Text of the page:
The students sing and sometimes put on small performances in the evening before heading off to finish their homework and bed. I sat and ate my evening meal with some teachers in the dormitory where 57 small children sleep. One couple and a few older students care for these children. I watched In amazement as these little ones played with cards, each other, and as they grew tired, went off to get their blankets and pillows, wrapped themselves up and went off to sleep… a bit like sardines in a tin. It was a good day.
More rain and more rain and more rain.. most of my clothes are damp and now I have a cold – but life goes on at the school just the same. Last night the noise from the frogs was very loud and I wondered why I kept seeing flashes of light amongst the trees. I learnt this morning that the older students were out catching frogs… yummy breakfast treat!
The students continue to learn and play, they wash their clothes and put them under the eaves to dry, but everyone is muddy. The boys wash at a large outside water area and they had been told that even though it is raining they still had to have a proper wash with soap. It was a sight to see about ten boys all washing happily in the rain. After school some of the boys decided it was time for a hair cut. So with mirror and razor in hand they were giving each other trims..
Today is a busy day. We have visitors from New Zealand who have come to Mae Sot to visit Women With a Mission’s projects and I have moved into town to stay with them in a guest house. Last night on our way home from dinner we saw a sobering sight. What looked like a truck used to transport cattle was full of young women. They are factory workers being transported between the factories they work at, their dormitories and dinner. It was reinforcement for us to know how important it is to educate these young people so they can have a choice of how to live their lives. Being a teacher, a medical assistant, a mechanic is all within reach of the students of the school we support!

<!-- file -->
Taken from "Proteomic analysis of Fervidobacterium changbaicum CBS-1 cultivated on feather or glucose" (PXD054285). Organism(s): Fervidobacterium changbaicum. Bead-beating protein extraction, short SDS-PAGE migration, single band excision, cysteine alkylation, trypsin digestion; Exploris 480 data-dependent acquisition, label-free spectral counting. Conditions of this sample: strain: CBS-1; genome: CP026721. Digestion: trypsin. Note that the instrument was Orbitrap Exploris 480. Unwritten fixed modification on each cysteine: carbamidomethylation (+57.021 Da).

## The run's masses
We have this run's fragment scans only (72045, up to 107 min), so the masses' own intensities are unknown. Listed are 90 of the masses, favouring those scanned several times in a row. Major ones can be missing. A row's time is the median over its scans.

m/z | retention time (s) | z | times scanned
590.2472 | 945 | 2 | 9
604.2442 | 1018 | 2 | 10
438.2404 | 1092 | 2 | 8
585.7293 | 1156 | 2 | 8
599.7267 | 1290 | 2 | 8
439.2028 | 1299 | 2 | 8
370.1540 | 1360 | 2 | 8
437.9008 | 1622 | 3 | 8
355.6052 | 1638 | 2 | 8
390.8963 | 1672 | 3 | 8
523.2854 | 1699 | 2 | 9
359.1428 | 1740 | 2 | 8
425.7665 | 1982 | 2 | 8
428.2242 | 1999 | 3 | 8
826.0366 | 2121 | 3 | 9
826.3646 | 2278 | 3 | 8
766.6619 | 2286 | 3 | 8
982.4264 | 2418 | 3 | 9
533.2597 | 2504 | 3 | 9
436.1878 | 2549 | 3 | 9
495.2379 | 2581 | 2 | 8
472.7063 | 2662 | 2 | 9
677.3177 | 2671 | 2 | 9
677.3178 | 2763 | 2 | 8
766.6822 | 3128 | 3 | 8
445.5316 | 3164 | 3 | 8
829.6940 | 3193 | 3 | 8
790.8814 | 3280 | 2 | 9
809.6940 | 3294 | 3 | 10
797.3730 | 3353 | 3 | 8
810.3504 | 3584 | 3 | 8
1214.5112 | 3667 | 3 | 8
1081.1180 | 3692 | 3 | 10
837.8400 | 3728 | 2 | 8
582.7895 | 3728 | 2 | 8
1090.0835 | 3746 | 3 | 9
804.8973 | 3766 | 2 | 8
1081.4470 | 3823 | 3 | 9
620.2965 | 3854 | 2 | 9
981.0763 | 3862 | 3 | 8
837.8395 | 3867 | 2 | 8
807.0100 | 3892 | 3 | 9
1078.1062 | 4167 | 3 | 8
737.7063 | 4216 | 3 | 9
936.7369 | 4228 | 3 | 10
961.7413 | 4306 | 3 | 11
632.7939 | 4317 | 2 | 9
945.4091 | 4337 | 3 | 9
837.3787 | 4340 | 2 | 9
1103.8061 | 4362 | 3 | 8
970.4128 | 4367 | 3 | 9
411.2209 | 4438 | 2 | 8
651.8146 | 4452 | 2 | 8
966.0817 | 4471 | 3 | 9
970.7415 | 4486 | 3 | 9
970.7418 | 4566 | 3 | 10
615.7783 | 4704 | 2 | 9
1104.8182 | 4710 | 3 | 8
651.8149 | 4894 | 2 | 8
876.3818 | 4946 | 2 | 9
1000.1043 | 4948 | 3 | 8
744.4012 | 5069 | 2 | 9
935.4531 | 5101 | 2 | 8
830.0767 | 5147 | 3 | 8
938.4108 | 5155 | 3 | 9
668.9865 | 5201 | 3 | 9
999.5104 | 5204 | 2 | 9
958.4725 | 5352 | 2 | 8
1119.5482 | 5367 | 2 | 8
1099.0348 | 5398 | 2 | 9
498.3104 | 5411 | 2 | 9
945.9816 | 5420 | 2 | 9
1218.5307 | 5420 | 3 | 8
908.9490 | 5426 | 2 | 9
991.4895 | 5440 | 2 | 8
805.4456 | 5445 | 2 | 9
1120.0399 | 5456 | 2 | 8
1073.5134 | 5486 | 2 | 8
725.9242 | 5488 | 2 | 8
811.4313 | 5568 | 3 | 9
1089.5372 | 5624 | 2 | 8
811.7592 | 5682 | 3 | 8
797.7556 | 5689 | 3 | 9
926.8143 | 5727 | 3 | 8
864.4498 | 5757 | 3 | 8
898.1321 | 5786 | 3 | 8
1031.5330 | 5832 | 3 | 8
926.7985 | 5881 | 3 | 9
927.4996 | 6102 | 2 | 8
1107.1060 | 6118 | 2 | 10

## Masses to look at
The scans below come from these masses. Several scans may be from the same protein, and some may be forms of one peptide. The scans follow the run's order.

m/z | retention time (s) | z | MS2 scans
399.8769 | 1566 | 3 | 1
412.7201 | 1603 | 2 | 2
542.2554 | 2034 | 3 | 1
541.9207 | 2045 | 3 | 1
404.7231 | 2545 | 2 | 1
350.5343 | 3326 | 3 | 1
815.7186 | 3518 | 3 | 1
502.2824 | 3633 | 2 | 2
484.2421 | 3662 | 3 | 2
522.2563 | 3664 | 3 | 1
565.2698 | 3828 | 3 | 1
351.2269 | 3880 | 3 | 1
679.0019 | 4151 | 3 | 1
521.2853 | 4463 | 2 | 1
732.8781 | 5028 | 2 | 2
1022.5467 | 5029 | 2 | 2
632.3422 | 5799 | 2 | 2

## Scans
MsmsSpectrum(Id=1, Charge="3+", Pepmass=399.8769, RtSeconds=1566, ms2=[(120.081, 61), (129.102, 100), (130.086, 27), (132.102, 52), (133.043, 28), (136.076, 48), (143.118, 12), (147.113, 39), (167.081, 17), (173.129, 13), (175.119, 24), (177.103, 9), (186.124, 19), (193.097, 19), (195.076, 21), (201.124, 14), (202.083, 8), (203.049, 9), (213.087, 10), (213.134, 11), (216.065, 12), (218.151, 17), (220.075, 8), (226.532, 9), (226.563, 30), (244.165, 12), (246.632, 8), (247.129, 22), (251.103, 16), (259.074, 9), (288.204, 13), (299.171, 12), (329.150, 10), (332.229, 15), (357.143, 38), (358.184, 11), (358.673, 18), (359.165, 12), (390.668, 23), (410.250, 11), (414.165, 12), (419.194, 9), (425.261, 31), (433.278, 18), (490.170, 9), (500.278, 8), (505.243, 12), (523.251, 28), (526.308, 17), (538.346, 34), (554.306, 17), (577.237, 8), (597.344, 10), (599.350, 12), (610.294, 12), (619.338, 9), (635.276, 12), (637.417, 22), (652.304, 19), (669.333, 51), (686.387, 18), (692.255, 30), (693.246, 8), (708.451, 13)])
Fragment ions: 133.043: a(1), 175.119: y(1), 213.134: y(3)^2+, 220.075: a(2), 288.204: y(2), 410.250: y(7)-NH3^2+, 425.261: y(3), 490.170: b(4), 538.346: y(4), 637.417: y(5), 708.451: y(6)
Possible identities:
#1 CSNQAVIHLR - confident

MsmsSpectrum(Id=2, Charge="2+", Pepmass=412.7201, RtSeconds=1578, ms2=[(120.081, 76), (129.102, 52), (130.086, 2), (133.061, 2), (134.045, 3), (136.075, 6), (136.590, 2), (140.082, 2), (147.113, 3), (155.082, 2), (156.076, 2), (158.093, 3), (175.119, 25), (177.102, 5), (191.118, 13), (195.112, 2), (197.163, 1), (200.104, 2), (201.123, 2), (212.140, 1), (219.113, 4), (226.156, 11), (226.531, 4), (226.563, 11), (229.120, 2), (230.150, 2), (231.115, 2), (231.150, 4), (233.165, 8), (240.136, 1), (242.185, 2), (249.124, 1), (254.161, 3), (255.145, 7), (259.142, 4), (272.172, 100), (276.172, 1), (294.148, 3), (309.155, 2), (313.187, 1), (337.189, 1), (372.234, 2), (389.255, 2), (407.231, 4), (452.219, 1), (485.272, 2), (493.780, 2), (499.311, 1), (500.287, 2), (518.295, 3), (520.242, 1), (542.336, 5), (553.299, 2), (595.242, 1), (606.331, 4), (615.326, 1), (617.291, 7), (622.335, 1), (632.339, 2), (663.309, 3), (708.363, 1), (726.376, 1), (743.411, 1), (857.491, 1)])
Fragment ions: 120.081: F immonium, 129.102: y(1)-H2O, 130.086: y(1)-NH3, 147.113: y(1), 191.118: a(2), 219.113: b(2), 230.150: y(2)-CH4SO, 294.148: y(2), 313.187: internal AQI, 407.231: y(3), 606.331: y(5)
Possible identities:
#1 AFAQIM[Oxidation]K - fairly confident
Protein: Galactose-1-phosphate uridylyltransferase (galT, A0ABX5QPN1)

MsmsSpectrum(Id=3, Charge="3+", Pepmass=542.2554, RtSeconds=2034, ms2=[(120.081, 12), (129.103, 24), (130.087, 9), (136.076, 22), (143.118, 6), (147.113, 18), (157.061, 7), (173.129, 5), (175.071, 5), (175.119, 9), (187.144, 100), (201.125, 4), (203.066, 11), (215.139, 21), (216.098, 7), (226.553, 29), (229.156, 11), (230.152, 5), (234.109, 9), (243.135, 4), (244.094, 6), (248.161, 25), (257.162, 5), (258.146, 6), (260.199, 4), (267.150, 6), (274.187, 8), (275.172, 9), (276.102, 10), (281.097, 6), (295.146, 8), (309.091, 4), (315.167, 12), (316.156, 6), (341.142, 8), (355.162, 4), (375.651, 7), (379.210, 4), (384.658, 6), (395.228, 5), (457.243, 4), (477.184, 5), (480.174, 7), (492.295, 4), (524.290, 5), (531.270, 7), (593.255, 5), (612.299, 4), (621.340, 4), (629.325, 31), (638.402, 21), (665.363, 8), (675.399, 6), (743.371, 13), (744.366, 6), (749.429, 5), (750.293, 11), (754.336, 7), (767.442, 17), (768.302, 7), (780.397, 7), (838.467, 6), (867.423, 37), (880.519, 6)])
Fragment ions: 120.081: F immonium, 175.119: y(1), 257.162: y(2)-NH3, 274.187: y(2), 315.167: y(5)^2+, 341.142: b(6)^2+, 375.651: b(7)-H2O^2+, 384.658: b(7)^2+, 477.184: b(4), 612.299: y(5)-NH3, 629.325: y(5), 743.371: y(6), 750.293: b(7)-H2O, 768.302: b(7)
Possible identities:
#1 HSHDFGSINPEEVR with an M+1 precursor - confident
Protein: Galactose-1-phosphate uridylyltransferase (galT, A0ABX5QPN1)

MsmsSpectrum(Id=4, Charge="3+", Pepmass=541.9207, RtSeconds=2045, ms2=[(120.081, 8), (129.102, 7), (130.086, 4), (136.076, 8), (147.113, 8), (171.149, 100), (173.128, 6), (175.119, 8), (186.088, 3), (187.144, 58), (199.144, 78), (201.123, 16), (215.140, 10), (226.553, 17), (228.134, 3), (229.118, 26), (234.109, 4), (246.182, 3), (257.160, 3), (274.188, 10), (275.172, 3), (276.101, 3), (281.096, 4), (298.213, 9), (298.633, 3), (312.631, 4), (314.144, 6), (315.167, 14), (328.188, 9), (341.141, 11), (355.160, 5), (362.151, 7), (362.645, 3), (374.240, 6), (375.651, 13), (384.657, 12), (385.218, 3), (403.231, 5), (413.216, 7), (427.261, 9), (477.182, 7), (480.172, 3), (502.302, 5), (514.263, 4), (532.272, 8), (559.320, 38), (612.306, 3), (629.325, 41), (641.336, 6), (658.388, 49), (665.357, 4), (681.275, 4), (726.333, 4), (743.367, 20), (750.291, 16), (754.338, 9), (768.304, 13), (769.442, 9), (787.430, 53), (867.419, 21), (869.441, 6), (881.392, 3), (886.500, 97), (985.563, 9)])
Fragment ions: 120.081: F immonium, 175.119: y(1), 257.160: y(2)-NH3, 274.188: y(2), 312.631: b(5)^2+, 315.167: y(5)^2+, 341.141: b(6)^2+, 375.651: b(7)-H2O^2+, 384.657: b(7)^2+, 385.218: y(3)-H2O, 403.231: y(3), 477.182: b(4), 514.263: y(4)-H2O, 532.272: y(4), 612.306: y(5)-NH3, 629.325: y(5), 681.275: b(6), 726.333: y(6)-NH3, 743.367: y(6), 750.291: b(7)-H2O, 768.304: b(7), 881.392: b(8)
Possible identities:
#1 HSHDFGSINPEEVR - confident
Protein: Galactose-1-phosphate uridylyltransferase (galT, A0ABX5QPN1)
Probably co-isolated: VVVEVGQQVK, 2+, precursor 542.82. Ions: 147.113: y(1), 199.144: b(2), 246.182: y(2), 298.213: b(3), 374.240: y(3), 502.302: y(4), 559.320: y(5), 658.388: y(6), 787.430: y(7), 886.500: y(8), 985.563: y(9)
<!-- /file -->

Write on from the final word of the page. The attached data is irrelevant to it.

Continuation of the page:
We had an early start this morning out to see the students have fried rice for breakfast and then be ready to start school. John is a sheep farmer with 5,000 sheep and lambs and he’d brought many photographs to show the senior English classes. Grade’s 7 and 8 spent their English lessons learning how a sheep farm is run in New Zealand. John uses sheep dogs for his work and demonstrated with his whistle how the dogs work the sheep. He had the students pretending to be the dogs, obeying the whistle to demonstrate how they work. Everyone had a lot of fun.
Mae Tao Clinic was also on the list of places to visit and there we learnt that factory workers are brought in for physical checks, education on their health and human rights. We queried whether we could offer to donate blood and were told that they donate blood for their fellow citizens who are at the clinic, so no need for us to donate as well. The day ended with a special meal of BBQ chicken for the children at HKL boarding house – 60 whole chickens cut into large pieces, along with rice, tomato and fish gravy and potato soup.
The concert that followed was great, lots of singing and a final demonstration of how sheep dogs work for the whole school.
Phew, into bed back at the guest house for an early start to drive to Umpium Refugee camp in the morning. And yes, it is still raining.